In the ongoing, debate, we see two camps. One stating that we were defeating the enemy until Washington changed direction three years ago, and another boasting that America was losing the war until three years ago when a change of direction brought victory in sight.
Some really believed that the years following the attacks have brought the free world and democracy to an inch from victory. Others among us believe that thanks to today’s policies we are finally better than ever before.
Sad to say at this anniversary, but both views are wrong. We weren't close to strategic victories some five years ago and we are far from defeating the
jihadists today. This sober assessment isn’t for domestic politics consumers, far from it.

Here are some realities:
Afghanistan: Bringing down the Taliban regime was a smashing victory for the U.S., NATO and the Afghan people particularly for women and minorities.
Defending the country against the return of the jihadi militias and containing their incursions from inside Pakistan’s enclaves were the right strategic choices. But the U.S. and NATO failed to engage civil society groups, women, and secular wings to help launch a democratic revolution in the country instead of spending billions on asphalt, construction, and futile unproductive projects.
We surged against the Taliban but we didn’t help the people surge politically via massive education efforts. Now we are doing the unthinkable: negotiating with the Taliban for Afghanistan's future.
Iraq: Managing the country without a strategy to confront the ayatollahs and Bashar’s regimes was a mistake. As in Afghanistan, work half done in Iraq backfired. Billions were spent and huge human sacrifices were made without enabling the Iraqi society to rise against the multiple anti-democracy
Now a catastrophic policy of abandoning Iraq’s democrats to the region’s
Islamists, during the past three years seems to be what we're left with.

Yes Saddam is gone, and there is a multiparty system in Iraq. But Iran controls the Shia militias that are devouring the government and two-thirds of the country; the Salafi Islamists of the Sunni areas are pushing back against the moderates; the Kurds are encircled by three threatening regimes; and the Christians and other minorities are relentlessly persecuted. 
Iran: The present administration has dangerously engaged with Tehran, allowing the Khomeinist regime to expand its threats in all directions: Iraq, Lebanon, Bahrain, Eastern Arabia, Northern Yemen and other continents. None of the U.S.' policies, including sanctions, have stopped Iran’s development of missiles and its frenetic pace to equip them with nukes. And when the Green revolution exploded, we let the Pasdaran take back the streets unquestioned.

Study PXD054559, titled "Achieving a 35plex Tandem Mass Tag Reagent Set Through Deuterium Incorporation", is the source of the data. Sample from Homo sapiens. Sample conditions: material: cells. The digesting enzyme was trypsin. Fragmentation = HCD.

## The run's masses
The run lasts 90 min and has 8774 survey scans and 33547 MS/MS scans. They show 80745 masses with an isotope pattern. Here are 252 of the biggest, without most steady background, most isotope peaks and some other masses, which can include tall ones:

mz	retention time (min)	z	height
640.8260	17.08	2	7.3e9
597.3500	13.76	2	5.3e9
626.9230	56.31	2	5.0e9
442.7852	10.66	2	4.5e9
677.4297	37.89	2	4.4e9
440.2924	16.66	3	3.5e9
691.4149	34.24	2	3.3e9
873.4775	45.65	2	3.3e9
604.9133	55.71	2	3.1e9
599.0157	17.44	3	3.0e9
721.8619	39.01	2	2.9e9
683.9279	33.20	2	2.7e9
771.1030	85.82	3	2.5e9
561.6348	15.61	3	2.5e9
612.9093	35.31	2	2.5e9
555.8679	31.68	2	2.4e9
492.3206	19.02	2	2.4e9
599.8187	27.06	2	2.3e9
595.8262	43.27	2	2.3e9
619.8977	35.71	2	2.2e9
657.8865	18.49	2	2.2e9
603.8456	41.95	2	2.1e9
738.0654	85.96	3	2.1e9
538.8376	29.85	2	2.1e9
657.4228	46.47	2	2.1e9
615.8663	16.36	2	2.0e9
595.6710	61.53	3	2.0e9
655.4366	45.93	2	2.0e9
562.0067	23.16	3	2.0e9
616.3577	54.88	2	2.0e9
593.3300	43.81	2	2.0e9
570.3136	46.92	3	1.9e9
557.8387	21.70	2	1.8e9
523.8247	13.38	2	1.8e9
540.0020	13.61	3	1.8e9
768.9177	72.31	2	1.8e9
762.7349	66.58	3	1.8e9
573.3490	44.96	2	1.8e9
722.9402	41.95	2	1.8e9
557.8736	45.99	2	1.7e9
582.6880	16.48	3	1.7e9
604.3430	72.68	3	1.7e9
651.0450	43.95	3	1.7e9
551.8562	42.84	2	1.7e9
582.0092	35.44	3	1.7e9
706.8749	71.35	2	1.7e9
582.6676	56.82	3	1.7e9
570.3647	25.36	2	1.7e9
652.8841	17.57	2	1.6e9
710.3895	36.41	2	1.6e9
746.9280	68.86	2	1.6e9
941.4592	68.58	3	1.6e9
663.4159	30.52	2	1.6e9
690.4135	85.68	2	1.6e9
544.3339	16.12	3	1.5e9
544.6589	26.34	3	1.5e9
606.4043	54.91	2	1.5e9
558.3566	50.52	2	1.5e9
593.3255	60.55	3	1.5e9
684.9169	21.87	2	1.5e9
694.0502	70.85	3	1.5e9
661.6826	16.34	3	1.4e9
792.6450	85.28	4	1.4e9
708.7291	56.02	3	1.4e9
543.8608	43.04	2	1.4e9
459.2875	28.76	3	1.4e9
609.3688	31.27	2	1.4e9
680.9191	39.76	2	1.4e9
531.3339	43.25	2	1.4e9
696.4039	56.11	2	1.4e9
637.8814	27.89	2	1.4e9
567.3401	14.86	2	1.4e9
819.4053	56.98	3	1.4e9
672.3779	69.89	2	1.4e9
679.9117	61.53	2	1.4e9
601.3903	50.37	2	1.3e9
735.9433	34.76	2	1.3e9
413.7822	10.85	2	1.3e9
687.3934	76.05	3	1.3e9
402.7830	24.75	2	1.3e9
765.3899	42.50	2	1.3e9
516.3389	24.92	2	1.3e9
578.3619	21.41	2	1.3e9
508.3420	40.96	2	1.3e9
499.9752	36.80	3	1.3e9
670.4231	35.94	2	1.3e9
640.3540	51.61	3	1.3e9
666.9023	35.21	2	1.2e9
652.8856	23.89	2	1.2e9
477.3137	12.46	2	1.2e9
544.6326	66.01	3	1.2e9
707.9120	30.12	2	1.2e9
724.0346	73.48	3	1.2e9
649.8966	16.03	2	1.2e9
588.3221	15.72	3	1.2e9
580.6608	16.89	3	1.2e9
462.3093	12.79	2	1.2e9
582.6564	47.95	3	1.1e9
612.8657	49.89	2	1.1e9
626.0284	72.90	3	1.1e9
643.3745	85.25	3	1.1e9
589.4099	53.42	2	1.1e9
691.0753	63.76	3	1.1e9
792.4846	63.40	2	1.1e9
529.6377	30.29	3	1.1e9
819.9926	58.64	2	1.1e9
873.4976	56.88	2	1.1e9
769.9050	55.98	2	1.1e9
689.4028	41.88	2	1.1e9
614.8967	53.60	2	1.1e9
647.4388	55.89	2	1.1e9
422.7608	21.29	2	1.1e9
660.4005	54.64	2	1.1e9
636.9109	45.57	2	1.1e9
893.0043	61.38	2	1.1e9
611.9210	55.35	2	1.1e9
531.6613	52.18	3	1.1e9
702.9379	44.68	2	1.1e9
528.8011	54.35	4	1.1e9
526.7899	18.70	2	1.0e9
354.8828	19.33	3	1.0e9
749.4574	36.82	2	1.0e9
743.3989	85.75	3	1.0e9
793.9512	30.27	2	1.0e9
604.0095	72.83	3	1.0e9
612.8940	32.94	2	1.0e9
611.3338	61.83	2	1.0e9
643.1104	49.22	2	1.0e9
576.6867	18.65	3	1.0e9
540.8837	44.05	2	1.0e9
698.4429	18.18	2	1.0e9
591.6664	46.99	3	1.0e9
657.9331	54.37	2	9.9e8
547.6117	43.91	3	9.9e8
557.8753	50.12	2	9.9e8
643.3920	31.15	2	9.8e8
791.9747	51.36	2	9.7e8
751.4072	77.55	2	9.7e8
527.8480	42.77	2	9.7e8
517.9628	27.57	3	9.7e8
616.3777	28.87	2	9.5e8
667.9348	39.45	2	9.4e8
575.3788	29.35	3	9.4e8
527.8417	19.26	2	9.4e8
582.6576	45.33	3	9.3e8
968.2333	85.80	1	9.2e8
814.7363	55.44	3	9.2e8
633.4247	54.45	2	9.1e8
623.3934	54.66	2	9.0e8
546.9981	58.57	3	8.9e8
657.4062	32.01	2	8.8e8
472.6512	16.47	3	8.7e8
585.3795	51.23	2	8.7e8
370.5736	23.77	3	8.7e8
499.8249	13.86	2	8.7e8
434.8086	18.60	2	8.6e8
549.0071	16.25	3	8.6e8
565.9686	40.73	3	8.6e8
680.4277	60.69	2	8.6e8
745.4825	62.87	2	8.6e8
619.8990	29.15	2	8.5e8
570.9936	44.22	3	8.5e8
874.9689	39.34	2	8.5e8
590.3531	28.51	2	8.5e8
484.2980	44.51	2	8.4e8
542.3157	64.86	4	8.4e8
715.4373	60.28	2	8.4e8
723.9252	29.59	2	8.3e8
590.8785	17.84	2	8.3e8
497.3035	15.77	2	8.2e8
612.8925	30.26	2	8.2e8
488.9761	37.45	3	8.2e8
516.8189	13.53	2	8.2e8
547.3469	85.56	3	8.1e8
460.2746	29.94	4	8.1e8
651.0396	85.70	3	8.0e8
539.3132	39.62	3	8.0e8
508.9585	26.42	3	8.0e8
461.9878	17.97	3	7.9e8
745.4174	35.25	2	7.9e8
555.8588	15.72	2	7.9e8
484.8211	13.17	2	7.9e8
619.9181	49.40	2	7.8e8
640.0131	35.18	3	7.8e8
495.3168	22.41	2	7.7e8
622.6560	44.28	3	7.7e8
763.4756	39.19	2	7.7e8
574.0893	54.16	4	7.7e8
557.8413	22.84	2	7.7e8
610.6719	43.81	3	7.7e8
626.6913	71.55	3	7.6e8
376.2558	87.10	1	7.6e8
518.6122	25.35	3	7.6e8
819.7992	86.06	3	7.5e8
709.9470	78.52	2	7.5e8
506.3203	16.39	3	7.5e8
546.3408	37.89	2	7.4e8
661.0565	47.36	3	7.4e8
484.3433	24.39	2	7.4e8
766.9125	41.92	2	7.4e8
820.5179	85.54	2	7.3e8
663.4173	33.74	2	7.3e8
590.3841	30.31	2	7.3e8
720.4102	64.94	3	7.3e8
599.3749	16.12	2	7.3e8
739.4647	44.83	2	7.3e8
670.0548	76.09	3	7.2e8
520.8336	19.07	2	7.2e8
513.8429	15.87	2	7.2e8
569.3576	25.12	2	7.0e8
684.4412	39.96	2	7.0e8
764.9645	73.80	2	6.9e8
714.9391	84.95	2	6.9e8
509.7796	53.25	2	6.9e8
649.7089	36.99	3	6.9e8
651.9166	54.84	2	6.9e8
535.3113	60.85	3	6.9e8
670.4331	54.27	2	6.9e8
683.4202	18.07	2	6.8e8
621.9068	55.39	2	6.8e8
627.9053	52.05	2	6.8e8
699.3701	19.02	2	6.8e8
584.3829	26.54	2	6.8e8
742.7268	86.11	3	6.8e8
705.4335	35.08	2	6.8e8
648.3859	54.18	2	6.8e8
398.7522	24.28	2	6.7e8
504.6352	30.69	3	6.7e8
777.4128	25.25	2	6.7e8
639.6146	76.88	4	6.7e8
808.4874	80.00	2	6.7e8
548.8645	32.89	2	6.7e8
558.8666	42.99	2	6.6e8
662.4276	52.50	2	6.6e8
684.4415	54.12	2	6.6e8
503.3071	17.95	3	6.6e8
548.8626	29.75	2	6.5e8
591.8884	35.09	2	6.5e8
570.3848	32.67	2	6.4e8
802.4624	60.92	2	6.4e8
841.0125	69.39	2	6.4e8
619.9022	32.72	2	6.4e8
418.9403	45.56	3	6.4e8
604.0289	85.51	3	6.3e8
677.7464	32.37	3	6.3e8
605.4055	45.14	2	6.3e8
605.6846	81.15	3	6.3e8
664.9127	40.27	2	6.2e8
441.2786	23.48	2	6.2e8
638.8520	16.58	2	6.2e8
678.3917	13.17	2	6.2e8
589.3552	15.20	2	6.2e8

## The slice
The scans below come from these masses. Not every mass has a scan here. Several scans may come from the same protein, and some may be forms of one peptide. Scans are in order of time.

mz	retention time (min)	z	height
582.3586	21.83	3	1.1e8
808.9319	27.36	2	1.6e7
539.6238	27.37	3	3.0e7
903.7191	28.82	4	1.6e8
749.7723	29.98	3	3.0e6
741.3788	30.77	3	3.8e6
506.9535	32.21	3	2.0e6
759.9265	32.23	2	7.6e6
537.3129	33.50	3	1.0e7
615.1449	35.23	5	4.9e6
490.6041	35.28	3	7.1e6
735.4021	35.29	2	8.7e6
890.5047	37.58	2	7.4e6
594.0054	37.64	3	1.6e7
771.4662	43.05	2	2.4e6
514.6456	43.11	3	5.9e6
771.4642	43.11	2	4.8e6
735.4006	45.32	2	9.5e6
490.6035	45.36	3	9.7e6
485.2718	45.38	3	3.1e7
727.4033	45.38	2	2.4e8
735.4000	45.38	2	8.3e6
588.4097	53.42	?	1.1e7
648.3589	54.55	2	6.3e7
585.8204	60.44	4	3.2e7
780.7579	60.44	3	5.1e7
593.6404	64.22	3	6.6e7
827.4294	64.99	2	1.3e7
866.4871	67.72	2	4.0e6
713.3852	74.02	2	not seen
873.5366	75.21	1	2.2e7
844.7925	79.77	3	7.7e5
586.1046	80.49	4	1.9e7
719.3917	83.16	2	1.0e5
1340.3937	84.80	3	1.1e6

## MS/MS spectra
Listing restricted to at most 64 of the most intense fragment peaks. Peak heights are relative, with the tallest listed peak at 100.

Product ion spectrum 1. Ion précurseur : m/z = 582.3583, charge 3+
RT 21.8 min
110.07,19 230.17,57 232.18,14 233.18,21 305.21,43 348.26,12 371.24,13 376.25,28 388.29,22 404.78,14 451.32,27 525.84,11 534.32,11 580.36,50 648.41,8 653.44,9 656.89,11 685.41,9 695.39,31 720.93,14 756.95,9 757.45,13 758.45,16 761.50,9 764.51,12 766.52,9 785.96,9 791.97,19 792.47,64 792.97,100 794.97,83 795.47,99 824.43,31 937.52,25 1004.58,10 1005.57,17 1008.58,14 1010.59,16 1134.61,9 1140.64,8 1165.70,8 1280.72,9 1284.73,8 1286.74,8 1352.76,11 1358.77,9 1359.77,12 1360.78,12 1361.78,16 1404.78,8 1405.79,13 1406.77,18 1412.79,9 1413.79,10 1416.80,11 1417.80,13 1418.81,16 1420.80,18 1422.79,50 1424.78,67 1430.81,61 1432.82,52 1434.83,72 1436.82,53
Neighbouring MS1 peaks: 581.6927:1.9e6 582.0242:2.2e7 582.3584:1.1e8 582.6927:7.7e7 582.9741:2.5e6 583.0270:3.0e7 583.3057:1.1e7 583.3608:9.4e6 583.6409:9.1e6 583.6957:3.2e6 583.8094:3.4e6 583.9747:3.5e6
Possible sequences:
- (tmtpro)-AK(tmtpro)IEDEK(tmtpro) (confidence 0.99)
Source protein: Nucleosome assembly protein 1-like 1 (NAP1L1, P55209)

The Arab Spring: Before it even started, the Arab Spring’s true democratic forces were already abandoned by Washington. Back in 2008, Hezbollah invaded Beirut and crumbled the Cedars Revolution of 2005 under heavy silence from both the Bush administration and  Congress.
The next year, the Obama administration turned its back on the opposition in Tehran. Civil societies in the Arab world tried to revolt next. In early 2011, secular youth rose and brought down the Mubarak regime but Washington preferred to empower the Muslim Brotherhood in Egypt and their Islamist colleagues in Tunisia.
In Libya the administration joined the fray against Moammar Gadhafi only to eventually partner with the country’s Islamists. In Syria Washington’s hesitates between the Baath and the Brotherhood ignores  democratic reformers. The same alignment is projected for Yemen, Bahrain, and other Arab countries. The democrats of the Arab Spring are losing.
 Al-Qaida: The long relentless campaign against the top entity of the jihadists bore results over 10 years. They lost the sole regime that backed them openly in Kabul, retreated to Pakistan, lost more of their commanders by the years, and eventually lost their leader Osama in 2011. But multiple other tentacles of the organization have grown bigger and longer in reach.
Still operating and killing in AFPAK, franchises opened in Yemen, Somalia, Iraq, North Africa, and their cells hit in India, Russia, and Europe. Al-Qaida today is 10 times larger in global reach than the old one headed by bin Laden.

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